The Sherlock Holmes exhibit at the Denver Museum of Nature & Science was a pleasant surprise. True mystery and detective story fans must have designed the exhibit.
First, one received an overview of the history of detective work and of Arthur Conan Doyle, author of the Sherlock Holmes stories. Doyle had an interest in the scientific method and early forensics, which influenced his writing. I enjoyed the ancient film of Doyle chatting about his work.
Second, attendees entered a room where they received a notebook in which to record information. Stations taught about botany, ballistics, Scotland Yard, the telegraph, optics and lenses, and cosmetics. Wearing makeup was not a wise choice during this era, as many cosmetics contained toxic materials.
Third, attendees examined a display of a crime scene. Scotland Yard had one theory about what had occurred, but Sherlock urged us to collect data and follow the clues. Outside the conservatory, a woman in period costume challenged the Scotland Yard theory. My husband tried mightily to draw her out of character, but she resolutely played her role.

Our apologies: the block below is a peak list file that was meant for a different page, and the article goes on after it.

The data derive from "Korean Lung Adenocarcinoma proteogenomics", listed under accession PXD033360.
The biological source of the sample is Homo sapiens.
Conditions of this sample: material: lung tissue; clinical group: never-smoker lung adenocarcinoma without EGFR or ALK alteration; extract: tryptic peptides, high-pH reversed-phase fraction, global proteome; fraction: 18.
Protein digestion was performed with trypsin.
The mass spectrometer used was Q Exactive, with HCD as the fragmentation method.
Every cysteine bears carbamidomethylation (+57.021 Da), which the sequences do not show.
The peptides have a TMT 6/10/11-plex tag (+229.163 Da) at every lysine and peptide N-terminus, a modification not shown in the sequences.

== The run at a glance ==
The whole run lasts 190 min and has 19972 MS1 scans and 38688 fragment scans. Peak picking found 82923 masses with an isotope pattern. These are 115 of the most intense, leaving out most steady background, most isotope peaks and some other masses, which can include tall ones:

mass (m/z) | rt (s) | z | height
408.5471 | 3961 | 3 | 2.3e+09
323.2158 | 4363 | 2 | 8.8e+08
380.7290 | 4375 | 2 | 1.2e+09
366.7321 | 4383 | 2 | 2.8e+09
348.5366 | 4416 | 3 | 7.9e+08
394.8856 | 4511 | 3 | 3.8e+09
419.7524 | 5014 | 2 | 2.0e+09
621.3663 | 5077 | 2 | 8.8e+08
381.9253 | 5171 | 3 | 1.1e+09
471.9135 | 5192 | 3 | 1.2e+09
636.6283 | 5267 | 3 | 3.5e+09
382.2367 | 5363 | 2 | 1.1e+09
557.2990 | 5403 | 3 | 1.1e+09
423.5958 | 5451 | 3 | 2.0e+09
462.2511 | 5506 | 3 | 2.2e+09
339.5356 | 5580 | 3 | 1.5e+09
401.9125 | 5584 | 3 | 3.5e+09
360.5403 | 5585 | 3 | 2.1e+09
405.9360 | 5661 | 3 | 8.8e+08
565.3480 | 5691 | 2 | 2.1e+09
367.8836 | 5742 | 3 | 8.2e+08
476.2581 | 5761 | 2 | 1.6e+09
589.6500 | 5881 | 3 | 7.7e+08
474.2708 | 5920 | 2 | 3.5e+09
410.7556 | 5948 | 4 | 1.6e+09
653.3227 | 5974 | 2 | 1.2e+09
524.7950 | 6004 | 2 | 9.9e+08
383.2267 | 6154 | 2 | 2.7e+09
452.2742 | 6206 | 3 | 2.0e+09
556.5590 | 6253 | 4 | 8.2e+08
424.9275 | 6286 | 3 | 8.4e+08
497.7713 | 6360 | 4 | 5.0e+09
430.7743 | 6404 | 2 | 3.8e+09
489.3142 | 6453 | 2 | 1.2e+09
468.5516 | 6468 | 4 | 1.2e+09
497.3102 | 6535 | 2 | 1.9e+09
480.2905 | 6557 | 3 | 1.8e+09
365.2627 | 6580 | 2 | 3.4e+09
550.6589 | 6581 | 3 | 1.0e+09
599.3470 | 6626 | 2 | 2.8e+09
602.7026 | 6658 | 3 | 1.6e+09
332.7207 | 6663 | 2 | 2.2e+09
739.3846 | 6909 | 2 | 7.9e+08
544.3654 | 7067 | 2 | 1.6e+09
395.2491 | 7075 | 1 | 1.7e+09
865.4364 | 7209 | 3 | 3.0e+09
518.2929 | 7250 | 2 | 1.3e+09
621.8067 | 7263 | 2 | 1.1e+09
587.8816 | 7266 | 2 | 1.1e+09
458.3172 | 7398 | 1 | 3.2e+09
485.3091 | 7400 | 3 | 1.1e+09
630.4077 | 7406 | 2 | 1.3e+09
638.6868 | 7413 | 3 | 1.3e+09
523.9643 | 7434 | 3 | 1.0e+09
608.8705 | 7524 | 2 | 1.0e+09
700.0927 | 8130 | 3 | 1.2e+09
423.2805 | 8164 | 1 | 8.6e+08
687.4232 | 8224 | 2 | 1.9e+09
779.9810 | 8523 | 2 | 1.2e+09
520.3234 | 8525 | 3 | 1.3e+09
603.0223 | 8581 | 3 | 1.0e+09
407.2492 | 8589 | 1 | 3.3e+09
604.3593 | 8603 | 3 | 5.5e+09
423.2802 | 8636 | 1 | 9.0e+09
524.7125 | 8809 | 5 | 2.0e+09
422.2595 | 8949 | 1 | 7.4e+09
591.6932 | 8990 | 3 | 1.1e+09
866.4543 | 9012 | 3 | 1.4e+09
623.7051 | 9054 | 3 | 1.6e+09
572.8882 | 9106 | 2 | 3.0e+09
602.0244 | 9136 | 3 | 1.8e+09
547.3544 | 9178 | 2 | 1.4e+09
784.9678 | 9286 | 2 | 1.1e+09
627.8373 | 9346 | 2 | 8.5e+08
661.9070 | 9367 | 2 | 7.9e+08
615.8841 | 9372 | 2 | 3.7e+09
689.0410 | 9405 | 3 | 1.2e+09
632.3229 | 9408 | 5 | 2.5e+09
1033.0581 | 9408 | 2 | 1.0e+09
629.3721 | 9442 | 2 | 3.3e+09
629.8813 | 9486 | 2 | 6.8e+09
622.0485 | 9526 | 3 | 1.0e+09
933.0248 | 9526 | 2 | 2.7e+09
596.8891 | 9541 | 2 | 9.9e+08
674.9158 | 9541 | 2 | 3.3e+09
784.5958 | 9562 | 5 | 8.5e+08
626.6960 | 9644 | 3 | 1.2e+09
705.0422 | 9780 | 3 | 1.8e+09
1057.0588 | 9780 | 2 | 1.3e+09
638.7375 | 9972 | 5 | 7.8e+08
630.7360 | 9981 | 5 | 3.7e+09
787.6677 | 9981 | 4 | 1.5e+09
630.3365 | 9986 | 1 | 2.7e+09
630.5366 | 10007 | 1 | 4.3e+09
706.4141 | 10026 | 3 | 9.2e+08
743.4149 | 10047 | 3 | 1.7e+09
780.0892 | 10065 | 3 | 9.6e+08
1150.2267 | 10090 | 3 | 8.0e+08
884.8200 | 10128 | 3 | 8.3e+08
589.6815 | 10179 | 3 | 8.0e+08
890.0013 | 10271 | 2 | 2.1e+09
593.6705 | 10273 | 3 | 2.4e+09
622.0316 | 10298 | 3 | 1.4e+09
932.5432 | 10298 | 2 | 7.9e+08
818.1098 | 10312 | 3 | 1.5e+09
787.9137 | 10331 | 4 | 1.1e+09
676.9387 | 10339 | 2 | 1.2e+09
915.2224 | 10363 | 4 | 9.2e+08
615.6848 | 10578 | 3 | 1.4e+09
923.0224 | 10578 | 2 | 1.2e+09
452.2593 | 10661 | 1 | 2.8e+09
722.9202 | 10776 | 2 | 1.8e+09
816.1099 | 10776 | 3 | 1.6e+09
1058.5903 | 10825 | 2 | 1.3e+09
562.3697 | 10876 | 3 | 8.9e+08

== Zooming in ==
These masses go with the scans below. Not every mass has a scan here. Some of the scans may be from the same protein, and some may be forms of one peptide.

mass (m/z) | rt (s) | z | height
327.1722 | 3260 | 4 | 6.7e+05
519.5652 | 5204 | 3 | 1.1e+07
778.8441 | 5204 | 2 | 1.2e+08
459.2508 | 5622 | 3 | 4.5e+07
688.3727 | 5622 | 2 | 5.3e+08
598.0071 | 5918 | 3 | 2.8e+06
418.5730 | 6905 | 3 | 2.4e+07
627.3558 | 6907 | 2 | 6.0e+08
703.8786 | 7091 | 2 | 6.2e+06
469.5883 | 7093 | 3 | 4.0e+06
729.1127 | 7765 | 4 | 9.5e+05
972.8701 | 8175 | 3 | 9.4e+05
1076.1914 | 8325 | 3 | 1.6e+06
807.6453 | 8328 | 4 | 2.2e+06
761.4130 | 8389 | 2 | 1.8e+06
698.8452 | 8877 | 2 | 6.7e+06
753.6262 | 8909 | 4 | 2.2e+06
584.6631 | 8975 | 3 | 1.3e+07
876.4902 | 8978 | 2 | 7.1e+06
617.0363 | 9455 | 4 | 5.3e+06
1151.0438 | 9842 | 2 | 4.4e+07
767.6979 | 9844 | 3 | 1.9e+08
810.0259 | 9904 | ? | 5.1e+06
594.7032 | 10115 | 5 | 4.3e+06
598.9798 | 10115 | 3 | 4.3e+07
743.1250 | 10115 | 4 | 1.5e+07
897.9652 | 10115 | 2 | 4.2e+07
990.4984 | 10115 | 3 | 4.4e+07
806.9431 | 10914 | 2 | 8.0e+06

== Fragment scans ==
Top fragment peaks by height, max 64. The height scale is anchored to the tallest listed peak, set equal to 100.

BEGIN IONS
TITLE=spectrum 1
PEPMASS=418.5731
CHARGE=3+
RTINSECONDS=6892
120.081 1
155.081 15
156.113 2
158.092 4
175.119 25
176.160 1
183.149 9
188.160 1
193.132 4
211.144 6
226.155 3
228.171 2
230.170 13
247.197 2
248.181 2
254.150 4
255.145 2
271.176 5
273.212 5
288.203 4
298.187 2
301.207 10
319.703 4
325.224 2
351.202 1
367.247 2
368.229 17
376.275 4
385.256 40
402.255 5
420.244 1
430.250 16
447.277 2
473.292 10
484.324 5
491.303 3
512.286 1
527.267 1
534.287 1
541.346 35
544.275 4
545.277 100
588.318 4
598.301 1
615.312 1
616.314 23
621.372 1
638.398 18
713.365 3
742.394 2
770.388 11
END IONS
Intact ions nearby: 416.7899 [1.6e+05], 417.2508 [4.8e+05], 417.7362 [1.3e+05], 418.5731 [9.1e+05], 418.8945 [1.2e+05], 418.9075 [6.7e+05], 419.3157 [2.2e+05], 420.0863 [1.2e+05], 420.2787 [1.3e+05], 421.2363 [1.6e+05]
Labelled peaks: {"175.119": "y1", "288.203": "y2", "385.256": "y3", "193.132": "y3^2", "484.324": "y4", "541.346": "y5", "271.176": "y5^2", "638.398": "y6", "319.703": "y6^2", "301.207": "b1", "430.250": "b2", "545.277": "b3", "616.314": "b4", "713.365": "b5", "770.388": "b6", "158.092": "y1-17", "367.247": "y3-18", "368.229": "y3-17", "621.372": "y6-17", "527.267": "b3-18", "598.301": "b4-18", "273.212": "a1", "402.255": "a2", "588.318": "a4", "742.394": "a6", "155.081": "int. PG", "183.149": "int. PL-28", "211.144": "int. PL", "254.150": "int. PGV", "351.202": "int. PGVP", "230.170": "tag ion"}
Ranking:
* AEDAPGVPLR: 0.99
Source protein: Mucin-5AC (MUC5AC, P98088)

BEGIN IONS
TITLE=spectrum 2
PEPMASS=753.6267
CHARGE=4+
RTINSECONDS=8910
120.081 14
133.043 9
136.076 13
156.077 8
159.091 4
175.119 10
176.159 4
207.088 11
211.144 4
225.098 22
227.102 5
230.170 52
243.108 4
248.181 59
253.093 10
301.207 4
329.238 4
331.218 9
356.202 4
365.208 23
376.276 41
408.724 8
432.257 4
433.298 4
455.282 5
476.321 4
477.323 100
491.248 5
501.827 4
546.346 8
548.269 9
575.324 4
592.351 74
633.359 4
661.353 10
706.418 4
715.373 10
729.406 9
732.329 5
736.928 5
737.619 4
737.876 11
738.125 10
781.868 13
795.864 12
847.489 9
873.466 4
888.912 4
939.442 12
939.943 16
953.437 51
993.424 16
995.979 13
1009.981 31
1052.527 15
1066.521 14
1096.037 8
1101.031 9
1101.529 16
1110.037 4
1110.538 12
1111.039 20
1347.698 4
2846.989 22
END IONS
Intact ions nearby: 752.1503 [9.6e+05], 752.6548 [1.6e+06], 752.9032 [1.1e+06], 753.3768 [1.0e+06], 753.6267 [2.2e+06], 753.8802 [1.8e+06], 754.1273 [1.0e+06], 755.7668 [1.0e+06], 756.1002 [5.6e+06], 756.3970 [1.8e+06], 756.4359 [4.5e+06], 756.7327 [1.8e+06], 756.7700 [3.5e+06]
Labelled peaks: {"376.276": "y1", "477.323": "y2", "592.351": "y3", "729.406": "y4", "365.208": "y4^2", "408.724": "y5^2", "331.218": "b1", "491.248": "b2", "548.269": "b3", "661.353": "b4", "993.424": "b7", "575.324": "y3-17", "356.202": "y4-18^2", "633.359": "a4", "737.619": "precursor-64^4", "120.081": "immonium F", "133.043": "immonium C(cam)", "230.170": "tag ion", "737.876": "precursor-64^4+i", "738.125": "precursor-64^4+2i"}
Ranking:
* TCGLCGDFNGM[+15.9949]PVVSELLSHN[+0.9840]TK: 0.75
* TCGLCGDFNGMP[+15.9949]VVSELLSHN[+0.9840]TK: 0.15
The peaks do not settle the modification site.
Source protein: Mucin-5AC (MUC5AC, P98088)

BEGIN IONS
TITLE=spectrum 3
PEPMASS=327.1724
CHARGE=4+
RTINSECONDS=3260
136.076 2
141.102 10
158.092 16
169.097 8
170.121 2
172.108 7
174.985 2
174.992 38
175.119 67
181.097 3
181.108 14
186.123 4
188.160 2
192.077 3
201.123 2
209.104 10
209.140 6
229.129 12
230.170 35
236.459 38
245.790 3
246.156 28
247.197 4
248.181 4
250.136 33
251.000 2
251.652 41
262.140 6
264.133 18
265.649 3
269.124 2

Finally, we compared clues to blood spatter patterns, foot prints versus drag marks, and bullet trajectories. My husband and I stood outside a shed, pondering the evidence while a museum docent gave us hints.
I'll admit that I did not discover the entire tale. I was surprised to learn the solution to the case. Still, I had not fallen for false assumptions.
Also on display were props from the Robert Downey Jr. Sherlock Holmes movies. I could have spent several hours in the exhibit. We were limited on time. We flew through the equally captivating poison exhibit. I would love to go back, before the exhibit leaves town.
If you are in the Denver area, plan a trip to museum. The International Exhibition of Sherlock Holmes runs until January 31, while The Power of Poison is only there until January 10, 2016.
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